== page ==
Despite the early morning carpools and two-hour bus rides, Deng-Tung Wang makes the long commute to Stanford University four times a week. Previously, a “normal” summer for him involved teaching younger kids at his mother’s summer camp. But this summer, Wang’s work environment was a little bit different; he took part in the Raising Interest in Science and Engineering (RISE) summer internship.
RISE, recognizing the lack of opportunities for underrepresented or underprivileged youth, aims to help students further their interests and careers in the sciences through a seven-week, hands-on internship. The program targets high schoolers who are historically not well-represented in the science, technology, engineering and mathematics (STEM) pipeline or are from low-income families. Many are the first in their family to attend college.
“RISE has a focus on students who may not have other opportunities and resources available to them,” said Kaye Storm, director of the program’s Office of Science Outreach. “They all have good grades, good academic records, but they don’t necessarily have a network or family support to help them explore a career in science and engineering.”
RISE students are Bay Area high schoolers paired with a mentor and, in some cases, a professor, to work on research projects. Some are from underrepresented backgrounds; others are from low-income families.
Wang is one of the 25 students interning at RISE this summer. A rising senior at Leigh High School in San Jose, Wang worked on a project involving biomolecules with mentor Michael Keeney, a postdoctoral research fellow, and Fan Yang, a biomedical engineering professor. Wang worked very closely with his postdoctoral mentor, but he also met with Yang once a week for a scheduled meeting and discussion of the data.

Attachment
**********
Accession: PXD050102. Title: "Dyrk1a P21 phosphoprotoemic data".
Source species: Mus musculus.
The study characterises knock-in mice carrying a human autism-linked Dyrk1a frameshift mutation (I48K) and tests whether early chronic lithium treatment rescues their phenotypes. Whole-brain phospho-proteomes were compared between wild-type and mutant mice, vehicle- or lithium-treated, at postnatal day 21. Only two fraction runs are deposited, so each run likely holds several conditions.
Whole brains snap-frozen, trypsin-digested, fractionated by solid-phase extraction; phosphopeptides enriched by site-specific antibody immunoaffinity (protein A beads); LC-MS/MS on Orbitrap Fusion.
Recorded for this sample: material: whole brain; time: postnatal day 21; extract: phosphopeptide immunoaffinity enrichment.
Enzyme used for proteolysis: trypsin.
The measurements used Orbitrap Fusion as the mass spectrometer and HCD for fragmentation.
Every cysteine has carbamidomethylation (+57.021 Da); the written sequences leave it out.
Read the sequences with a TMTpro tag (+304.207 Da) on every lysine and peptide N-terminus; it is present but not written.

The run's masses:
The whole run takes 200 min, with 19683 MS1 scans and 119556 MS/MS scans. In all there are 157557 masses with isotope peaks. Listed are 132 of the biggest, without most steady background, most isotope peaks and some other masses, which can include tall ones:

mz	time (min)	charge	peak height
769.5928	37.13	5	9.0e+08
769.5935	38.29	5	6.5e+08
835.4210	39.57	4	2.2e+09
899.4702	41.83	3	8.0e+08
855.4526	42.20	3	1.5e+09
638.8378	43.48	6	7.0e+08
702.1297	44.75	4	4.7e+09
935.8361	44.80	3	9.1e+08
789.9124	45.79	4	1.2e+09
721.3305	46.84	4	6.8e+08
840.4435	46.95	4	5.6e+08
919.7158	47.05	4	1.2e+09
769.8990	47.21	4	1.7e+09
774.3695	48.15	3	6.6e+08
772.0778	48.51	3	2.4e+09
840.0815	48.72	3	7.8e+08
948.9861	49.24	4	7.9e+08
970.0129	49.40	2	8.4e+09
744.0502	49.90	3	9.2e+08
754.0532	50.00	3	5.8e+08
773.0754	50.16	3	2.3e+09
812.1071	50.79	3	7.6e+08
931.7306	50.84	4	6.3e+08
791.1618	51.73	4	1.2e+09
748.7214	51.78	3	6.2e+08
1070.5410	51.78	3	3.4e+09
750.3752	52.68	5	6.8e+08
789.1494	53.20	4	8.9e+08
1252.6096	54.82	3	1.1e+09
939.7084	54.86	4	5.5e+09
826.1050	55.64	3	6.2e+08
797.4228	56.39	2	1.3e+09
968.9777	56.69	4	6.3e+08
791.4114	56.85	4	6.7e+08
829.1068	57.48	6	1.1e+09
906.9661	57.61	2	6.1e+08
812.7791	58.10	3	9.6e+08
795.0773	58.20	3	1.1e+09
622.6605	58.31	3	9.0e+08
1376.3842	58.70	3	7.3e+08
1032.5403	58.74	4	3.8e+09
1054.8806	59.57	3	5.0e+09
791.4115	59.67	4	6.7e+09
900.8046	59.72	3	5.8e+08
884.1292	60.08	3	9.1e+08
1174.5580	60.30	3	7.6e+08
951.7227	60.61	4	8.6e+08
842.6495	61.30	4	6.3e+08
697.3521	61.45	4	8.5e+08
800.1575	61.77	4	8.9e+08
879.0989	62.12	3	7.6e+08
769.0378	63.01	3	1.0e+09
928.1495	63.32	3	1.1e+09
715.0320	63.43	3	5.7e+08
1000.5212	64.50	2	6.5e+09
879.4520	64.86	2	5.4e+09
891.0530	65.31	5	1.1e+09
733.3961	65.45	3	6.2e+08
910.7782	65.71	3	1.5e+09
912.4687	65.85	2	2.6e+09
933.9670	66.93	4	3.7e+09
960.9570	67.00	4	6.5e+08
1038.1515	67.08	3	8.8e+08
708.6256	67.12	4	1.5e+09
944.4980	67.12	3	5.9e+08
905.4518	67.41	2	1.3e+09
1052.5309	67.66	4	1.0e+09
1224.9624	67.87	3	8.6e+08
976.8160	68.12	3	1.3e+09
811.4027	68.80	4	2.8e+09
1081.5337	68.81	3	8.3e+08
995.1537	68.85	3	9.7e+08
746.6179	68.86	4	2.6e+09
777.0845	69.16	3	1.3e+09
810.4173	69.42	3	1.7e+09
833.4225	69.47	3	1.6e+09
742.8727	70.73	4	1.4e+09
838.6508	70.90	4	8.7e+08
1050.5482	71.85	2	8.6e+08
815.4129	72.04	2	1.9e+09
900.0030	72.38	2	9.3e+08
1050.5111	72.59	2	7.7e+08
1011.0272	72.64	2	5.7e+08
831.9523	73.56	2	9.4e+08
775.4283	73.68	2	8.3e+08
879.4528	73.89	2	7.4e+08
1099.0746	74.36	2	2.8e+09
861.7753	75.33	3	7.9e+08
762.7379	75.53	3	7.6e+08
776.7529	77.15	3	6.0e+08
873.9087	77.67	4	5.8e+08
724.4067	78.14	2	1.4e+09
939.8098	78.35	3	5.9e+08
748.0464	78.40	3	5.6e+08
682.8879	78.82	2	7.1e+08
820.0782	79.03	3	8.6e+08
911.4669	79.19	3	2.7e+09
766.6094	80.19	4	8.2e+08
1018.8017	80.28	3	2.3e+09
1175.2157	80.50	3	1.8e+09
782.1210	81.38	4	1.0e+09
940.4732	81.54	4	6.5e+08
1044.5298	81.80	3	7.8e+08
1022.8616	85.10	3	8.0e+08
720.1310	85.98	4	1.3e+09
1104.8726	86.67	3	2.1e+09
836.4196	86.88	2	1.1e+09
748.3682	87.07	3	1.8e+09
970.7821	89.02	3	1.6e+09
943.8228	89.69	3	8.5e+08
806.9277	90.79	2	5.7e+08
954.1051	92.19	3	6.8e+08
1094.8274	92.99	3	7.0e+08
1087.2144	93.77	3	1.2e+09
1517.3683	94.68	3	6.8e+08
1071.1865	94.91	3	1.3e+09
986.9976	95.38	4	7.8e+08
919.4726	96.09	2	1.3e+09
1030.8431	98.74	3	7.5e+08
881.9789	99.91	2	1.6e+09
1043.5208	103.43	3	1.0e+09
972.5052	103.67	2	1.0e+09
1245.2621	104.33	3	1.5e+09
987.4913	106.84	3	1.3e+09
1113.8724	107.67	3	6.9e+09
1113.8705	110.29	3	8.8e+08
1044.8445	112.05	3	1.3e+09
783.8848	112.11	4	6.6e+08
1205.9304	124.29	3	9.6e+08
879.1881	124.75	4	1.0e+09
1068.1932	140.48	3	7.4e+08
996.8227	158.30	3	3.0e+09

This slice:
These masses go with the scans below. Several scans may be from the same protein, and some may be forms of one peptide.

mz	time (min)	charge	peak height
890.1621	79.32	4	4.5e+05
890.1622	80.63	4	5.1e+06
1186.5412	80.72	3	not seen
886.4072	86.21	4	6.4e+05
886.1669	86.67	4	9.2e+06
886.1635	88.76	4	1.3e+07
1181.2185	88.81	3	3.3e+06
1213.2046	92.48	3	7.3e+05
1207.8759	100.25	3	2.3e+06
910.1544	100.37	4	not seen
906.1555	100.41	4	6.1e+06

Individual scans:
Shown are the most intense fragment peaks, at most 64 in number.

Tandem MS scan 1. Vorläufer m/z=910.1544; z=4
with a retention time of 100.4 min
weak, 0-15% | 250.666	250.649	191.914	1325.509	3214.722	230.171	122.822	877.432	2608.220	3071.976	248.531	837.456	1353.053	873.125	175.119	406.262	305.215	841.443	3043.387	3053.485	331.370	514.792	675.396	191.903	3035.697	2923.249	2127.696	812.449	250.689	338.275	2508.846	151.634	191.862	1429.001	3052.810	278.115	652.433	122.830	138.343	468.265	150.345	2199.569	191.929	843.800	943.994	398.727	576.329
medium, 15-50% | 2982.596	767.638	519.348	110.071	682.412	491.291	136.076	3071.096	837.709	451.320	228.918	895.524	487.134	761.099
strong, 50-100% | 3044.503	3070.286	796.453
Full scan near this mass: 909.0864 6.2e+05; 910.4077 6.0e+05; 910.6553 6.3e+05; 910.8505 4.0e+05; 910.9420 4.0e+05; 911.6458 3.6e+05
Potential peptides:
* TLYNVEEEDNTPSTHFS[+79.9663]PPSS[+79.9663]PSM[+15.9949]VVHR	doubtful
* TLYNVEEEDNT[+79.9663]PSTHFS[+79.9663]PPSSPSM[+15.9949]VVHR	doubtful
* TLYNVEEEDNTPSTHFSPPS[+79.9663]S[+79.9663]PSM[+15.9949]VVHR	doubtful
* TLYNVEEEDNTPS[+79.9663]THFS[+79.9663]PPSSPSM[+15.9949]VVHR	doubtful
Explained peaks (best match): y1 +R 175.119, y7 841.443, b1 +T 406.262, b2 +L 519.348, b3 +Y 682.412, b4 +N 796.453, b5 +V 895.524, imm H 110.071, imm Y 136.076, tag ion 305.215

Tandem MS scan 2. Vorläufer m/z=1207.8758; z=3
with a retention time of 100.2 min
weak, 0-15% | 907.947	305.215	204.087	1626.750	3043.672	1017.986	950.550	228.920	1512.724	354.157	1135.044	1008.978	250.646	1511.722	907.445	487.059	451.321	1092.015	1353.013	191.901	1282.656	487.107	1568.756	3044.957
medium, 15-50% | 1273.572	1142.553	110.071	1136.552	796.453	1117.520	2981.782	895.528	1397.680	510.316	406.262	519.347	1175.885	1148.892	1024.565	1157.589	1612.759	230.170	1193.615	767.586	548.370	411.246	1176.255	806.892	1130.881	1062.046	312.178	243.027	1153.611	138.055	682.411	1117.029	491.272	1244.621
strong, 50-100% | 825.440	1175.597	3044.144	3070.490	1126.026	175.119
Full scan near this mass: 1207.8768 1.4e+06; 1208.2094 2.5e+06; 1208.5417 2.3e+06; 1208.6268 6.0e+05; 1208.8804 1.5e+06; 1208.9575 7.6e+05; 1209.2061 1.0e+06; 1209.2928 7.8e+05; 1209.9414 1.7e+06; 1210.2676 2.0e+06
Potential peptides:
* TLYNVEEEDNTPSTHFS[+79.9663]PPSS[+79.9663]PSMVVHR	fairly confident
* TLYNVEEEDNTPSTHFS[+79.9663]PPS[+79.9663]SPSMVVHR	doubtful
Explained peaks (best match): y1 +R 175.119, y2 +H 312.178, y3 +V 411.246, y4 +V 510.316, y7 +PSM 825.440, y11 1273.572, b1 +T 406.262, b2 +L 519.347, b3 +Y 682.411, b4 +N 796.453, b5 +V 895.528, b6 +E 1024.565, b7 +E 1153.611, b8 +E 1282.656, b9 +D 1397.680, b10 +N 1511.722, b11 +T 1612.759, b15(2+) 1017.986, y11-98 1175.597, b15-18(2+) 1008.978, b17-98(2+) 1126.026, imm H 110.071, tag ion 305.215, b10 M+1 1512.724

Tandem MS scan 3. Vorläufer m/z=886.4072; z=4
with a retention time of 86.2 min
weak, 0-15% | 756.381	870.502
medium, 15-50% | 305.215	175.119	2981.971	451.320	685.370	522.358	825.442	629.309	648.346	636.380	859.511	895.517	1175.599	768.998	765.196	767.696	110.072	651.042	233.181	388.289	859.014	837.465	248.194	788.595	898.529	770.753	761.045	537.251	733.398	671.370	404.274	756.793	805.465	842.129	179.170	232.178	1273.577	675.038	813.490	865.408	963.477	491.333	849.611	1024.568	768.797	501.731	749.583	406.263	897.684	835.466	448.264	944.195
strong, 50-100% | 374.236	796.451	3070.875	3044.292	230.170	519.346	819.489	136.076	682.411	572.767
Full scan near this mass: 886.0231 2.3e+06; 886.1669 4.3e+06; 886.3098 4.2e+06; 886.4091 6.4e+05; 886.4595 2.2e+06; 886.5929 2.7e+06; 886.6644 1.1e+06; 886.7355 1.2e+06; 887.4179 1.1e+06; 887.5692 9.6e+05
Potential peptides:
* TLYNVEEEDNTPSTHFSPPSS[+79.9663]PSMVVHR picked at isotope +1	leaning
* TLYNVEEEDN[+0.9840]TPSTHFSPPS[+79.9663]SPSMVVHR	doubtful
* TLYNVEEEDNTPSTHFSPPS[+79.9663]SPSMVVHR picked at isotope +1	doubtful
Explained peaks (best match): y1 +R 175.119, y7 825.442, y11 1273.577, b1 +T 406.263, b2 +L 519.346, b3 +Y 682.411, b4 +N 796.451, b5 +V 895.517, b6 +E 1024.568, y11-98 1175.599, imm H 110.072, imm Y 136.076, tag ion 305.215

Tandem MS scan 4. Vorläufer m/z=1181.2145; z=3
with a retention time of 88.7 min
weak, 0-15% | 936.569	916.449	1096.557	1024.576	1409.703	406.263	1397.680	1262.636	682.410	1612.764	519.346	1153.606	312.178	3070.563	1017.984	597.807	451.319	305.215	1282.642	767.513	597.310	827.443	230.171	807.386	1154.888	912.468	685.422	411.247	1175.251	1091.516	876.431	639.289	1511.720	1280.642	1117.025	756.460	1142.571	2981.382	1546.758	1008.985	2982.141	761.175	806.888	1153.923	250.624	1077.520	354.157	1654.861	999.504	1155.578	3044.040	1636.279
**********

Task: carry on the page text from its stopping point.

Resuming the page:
According to Storm, most RISE students work mainly with their postdoctoral mentors. For their research, they are compensated with a $2,500 stipend funded by family and corporate foundations like Genentech and Microsoft. According to Storm, these corporations’ generosity is crucial to the program.
“The reason that we even pay them and don’t just have them come as volunteers is because… most of them need to work during the summer, either because they’re saving for college or, in some cases, just to help support the family,” Storm said. “I mean, it’s great to have volunteer programs, but you are then closing yourself off to the lowest income kids who just can’t afford to be a volunteer for the summer.”
Despite what seem to be long odds for many of these students, all RISE alumni have gone on to college and most, around 80 percent, major in the sciences.
For Wang, RISE’s opportunity exposed him to opportunities in the sciences. With his school facing financial difficulties, high-tech experiments like those at Stanford were not options open for Wang until RISE. Consequently, Wang said that the experience helped him narrow his broad interest in biology to a more specific field– currently, bioengineering. But the challenges of lab science were not lost on him.
“One thing I really got out of this entire experience was how hard and how difficult science can be and how important careful procedure or precise data analysis proved to be when it comes to presentations or the actual, overall project experience,” he said. “[Until now], I really had no idea what science in a lab setting was really about.”
This sort of hands-on science education is the primary goal of RISE, according to Storm. With the United States facing more international competition than ever before in the fields of science and technology, Storm is convinced that science programs for underrepresented youth can impact far more than just the youth involved.
“I think for our country’s global competitiveness, we need a workforce that is very strong in science and engineering, and if we can do that in a more homegrown way… that’s all the better, ” she said.